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HQ H005171

January 10, 2007

VES-3-02-RR:BSTC:CCI H005171 IDL


Chris York
Metro Shore Services, LLC
720 East E Street
Wilmington, California 90744

RE: Coastwise Transportation; 46 U.S.C. § 55103; Employees

Dear Mr. York:

This is in response to your correspondence of January 8, 2007, with respect to the coastwise transportation of certain employees aboard a foreign-flagged vessel. Our response on this matter is set forth below.


Three individuals plan to embark foreign-flagged vessels at one U.S. point before disembarking at another U.S. point. Each of the individuals is a “non-revenue status” corporate employee of his or her respective cruise line.

Specifically, one individual, a Security Manager employed by Cunard Line, plans to embark the QUEEN ELIZABETH 2 at Lost Angeles, California on January 22, 2007, and disembark two days later at San Francisco, California. The purpose of such travel is to conduct “training and evaluation of individual Security Ratings on board the ship.”

Another individual, a Corporate Fleet Trainer employed by Princess Cruises, plans to embark the ISLAND PRINCESS at Los Angeles on January 11, 2007, and disembark nine days later at Kona, Hawaii. The purpose of such travel is to conduct “new-hire training for the Purser’s Department onboard.”

A third individual, also employed by Princess Cruises, plans to embark the ISLAND PRINCESS at Honolulu, Hawaii on January 18, 2007, and disembark eight days later at San Pedro, California. The purpose of such travel is to conduct “supervisor tasks or work onboard [the] vessel in conjunction with inspections, repairs, and/or warranties for specialized shipboard technical equipment or company business.”


Whether the use of a foreign-flagged vessel to transport corporate employees from one U.S. port to another U.S. port for the purposes discussed above would constitute a violation of 46 U.S.C. § 55103?


The coastwise passenger statute, 46 U.S.C. § 55103 (recodified from former 46 U.S.C. App. § 289; Pub. L. 109-304, October 6, 2006), provides that no vessel may transport passengers between ports or places in the United States either directly or by way of a foreign port, upon a penalty of $300 for every passenger so transported and landed, unless it:
is wholly owned by citizens of the United States for purposes of engaging in the coastwise trade; and has been issued a certificate of documentation with a coastwise endorsement under chapter 121 of Title 46, United States Code, or is exempt from documentation but would otherwise be eligible for such a certificate and endorsement.

Under section 55103 (see 19 CFR 4.80(a)(5)), a “passenger” is any person carried aboard a vessel who is not connected with the operation of such vessel, her navigation, ownership, or business (19 CFR 4.50(b)). In this regard, as resolved in a June 5, 2002, Customs Bulletin notice (Vol. 36, No. 23, p. 50), persons transported on a vessel would be passengers unless they were “directly and substantially” connected with the operation, navigation, ownership, or business of that vessel itself.

In the current context, Headquarters ruling 116752 (November 3, 2006), is instructive in explaining the operative administrative law applicable herein, as follows:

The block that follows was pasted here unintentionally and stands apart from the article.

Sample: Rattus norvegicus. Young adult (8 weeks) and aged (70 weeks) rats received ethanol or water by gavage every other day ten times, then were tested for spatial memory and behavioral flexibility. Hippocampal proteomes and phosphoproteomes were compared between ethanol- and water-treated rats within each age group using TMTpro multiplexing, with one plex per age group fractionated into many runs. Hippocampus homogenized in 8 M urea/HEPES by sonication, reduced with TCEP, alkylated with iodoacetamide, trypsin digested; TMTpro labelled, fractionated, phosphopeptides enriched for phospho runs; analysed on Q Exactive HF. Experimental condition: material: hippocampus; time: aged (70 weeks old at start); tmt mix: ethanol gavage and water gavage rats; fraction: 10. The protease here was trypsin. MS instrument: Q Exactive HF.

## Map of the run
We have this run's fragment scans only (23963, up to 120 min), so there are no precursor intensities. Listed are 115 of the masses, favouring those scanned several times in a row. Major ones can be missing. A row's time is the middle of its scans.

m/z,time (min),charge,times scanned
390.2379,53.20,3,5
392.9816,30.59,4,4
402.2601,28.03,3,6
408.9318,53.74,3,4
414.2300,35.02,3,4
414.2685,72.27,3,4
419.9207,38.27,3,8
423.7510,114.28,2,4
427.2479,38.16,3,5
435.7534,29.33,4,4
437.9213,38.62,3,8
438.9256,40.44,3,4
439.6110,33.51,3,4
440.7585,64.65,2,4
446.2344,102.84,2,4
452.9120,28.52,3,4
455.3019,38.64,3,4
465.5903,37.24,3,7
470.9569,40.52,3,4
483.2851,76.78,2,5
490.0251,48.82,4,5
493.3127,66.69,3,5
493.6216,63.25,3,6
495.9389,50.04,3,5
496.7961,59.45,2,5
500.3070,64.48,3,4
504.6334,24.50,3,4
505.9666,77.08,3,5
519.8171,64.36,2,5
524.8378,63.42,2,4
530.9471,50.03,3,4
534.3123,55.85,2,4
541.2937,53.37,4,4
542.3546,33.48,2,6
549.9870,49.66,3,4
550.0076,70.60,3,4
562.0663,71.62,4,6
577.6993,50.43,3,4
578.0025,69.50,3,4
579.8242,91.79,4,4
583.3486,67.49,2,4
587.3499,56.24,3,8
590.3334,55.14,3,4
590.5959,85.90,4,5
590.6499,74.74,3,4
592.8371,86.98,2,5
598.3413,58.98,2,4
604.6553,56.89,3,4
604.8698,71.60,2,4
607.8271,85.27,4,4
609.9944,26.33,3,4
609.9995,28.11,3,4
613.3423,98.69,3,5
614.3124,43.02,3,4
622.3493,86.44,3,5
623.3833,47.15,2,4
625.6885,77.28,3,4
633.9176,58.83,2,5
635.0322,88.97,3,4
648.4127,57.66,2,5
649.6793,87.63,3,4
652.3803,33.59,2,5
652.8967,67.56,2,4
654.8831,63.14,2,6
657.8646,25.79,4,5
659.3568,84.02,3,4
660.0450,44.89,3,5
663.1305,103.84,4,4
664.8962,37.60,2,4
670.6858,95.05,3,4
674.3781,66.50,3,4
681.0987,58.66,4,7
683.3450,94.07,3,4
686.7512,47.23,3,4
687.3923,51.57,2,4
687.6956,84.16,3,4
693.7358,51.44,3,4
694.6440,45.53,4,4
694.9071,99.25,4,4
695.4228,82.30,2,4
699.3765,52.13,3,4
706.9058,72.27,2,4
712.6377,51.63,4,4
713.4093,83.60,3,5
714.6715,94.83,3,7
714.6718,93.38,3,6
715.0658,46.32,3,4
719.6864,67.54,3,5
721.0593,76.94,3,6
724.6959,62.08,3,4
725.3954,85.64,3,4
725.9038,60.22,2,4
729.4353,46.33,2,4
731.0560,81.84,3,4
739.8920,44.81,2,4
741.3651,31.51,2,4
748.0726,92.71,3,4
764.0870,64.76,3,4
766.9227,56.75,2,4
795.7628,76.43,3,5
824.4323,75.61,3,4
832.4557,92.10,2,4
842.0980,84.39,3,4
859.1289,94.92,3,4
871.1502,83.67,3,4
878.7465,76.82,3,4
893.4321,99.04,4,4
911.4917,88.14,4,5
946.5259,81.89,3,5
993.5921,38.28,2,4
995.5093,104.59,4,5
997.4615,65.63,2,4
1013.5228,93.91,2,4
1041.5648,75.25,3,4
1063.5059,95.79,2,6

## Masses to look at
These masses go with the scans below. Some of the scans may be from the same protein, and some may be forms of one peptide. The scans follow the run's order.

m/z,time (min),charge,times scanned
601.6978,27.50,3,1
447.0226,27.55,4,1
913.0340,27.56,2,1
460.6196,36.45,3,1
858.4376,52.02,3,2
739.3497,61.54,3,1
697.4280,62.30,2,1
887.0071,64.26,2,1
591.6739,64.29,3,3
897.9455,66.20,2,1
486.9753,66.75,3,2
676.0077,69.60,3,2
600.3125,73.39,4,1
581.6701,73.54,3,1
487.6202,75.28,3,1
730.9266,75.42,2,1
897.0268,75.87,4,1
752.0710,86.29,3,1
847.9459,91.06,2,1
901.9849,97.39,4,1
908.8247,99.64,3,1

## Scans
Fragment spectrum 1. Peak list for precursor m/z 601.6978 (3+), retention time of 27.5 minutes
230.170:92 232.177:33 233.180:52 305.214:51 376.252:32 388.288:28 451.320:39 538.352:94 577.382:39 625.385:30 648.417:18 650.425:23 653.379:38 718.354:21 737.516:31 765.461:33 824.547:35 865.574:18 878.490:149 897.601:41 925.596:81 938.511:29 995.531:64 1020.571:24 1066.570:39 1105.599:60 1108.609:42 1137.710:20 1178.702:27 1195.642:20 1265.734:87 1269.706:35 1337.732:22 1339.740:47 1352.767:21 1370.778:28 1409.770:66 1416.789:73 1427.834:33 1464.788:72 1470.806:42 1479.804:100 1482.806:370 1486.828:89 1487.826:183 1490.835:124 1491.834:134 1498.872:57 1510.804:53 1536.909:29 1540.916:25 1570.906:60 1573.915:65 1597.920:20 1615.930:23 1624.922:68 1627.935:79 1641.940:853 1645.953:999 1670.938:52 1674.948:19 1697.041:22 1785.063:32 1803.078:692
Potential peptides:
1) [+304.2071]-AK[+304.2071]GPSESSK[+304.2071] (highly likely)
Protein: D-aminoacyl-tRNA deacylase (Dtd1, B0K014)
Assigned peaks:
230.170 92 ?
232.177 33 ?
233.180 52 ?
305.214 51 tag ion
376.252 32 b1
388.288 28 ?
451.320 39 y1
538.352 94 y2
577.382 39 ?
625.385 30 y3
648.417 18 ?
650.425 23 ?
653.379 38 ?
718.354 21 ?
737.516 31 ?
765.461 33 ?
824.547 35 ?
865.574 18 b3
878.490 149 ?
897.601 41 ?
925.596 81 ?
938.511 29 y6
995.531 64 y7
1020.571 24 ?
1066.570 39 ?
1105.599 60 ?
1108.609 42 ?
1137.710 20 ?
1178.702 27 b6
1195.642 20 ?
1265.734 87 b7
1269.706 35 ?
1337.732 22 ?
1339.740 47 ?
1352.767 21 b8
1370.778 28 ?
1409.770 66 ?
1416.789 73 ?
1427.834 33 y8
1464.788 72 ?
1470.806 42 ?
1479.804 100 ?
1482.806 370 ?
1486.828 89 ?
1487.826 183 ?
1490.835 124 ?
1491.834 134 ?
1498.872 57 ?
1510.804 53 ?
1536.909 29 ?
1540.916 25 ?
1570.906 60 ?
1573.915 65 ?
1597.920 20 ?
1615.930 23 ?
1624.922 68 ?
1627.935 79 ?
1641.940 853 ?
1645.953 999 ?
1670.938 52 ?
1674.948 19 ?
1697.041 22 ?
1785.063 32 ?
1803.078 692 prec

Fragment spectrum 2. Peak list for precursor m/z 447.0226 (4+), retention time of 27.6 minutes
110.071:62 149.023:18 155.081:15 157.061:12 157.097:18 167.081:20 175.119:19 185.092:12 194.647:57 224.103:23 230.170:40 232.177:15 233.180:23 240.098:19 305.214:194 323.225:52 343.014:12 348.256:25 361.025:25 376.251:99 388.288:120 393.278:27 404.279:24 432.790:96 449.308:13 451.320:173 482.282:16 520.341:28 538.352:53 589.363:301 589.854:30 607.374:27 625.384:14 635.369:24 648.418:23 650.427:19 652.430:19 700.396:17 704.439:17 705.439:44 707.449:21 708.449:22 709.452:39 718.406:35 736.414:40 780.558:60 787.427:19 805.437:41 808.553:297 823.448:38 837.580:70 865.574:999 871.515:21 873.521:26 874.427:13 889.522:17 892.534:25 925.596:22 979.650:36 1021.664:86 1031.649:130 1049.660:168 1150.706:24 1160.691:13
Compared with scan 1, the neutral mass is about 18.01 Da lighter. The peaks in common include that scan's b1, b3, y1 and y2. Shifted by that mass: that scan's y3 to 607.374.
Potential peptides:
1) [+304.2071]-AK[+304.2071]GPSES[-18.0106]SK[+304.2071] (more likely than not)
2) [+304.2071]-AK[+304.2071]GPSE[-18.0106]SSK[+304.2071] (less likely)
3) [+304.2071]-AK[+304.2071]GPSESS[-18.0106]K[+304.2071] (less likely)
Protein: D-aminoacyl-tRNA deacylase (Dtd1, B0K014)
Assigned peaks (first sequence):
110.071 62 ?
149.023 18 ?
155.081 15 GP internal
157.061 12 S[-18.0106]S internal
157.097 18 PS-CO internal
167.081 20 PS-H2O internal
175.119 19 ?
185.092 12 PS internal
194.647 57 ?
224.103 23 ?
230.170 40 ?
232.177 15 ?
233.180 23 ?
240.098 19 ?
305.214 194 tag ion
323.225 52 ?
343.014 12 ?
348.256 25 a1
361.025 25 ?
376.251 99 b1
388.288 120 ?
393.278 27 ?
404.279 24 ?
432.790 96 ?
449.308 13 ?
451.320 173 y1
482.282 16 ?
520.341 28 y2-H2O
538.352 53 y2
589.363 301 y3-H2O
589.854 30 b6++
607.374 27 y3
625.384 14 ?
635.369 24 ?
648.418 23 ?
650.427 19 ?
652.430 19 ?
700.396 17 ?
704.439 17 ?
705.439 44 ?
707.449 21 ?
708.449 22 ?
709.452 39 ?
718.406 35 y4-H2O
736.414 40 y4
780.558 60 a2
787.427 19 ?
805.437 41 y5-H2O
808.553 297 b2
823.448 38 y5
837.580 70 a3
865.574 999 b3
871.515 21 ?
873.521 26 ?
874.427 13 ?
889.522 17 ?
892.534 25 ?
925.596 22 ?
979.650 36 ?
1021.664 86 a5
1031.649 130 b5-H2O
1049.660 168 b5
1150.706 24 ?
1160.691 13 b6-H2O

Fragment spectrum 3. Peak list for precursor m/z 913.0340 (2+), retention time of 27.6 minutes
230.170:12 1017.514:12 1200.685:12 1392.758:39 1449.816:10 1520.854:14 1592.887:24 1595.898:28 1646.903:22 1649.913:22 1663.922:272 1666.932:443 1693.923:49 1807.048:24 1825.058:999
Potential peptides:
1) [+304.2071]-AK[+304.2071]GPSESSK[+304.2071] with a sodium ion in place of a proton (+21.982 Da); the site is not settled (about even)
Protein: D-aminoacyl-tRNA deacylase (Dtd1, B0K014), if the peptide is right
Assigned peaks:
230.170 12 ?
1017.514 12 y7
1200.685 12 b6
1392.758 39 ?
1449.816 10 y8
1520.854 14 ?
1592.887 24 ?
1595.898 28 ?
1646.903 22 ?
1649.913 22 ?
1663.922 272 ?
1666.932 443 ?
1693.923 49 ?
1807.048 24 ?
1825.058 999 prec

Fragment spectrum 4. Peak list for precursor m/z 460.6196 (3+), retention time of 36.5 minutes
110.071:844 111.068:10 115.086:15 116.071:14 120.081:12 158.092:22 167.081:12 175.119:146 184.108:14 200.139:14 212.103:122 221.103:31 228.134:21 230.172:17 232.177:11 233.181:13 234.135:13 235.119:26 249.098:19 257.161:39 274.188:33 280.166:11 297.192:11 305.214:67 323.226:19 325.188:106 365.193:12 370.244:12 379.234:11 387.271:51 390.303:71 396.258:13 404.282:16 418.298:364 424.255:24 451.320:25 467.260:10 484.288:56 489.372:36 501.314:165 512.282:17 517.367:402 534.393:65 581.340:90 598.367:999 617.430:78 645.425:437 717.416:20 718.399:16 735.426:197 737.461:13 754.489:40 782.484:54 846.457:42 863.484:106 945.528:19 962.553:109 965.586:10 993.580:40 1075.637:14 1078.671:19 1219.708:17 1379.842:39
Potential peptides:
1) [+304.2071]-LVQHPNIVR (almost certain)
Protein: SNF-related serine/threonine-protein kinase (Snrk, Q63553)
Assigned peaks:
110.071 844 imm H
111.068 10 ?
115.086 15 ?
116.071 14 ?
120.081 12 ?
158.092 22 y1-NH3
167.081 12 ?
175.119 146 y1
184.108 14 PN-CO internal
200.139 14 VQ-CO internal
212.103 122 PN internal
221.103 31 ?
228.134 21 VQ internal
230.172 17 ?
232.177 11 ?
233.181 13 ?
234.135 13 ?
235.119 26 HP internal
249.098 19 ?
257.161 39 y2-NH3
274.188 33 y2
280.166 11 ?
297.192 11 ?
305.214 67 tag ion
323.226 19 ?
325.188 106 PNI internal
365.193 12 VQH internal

[T]he Customs Service [now Customs and Border Protection (CBP)] has repeatedly ruled that if any persons are transported coastwise who are bona fide agents of the line or officers of companies acting as such agents and if such persons while on the voyage are concerned with observing and appraising the facilities offered, such personsare not ‘passengers’ under section 289 [55103] and § 4.50(b) (emphasis added) (HQ 103410, of May 5, 1978 (operations manager of freight line transported coastwise aboard freight line’s vessel to observe vessel’s operational pattern thereby deemed connected with operation and business of vessel so as not to be a passenger when being transported for this purpose)). HQ 116752.

Further, we note that in accordance with previous Headquarters rulings, workmen, technicians, or observers transported by vessel between ports of the United States are not classified as “passengers” within the meaning of 19 CFR § 4.50(b) and 46 U.S.C. § 55103 if they are required to be on board to contribute to the accomplishment of the operation or navigation of the vessel during the voyage, or are on board because of a necessary vessel ownership or business interest during the voyage. HQ 101699 (November 5, 1975); see also HQ 116721 (September 25, 2006), quoting HQ 101699.

To the extent that the aforementioned corporate employees would be engaged in any shipboard activities while traveling on the foreign-flagged vessel between coastwise ports that would be “directly and substantially” related to the operation or business of the vessel itself, such individuals would not be considered to be passengers (see HQ 116659 (May 19, 2006), referencing the “direct and substantial” test). The aforementioned activities satisfy the requisite criteria in this regard.

Accordingly, the coastwise transportation of the three individuals aboard their employer’s foreign-flagged vessel for the purposes stated above would not violate 46 U.S.C. § 55103.


The use of a foreign-flagged vessel to transport corporate employees from one U.S. port to another U.S. port for the purposes discussed above would not constitute a violation of 46 U.S.C. § 55103.


Glen E. Vereb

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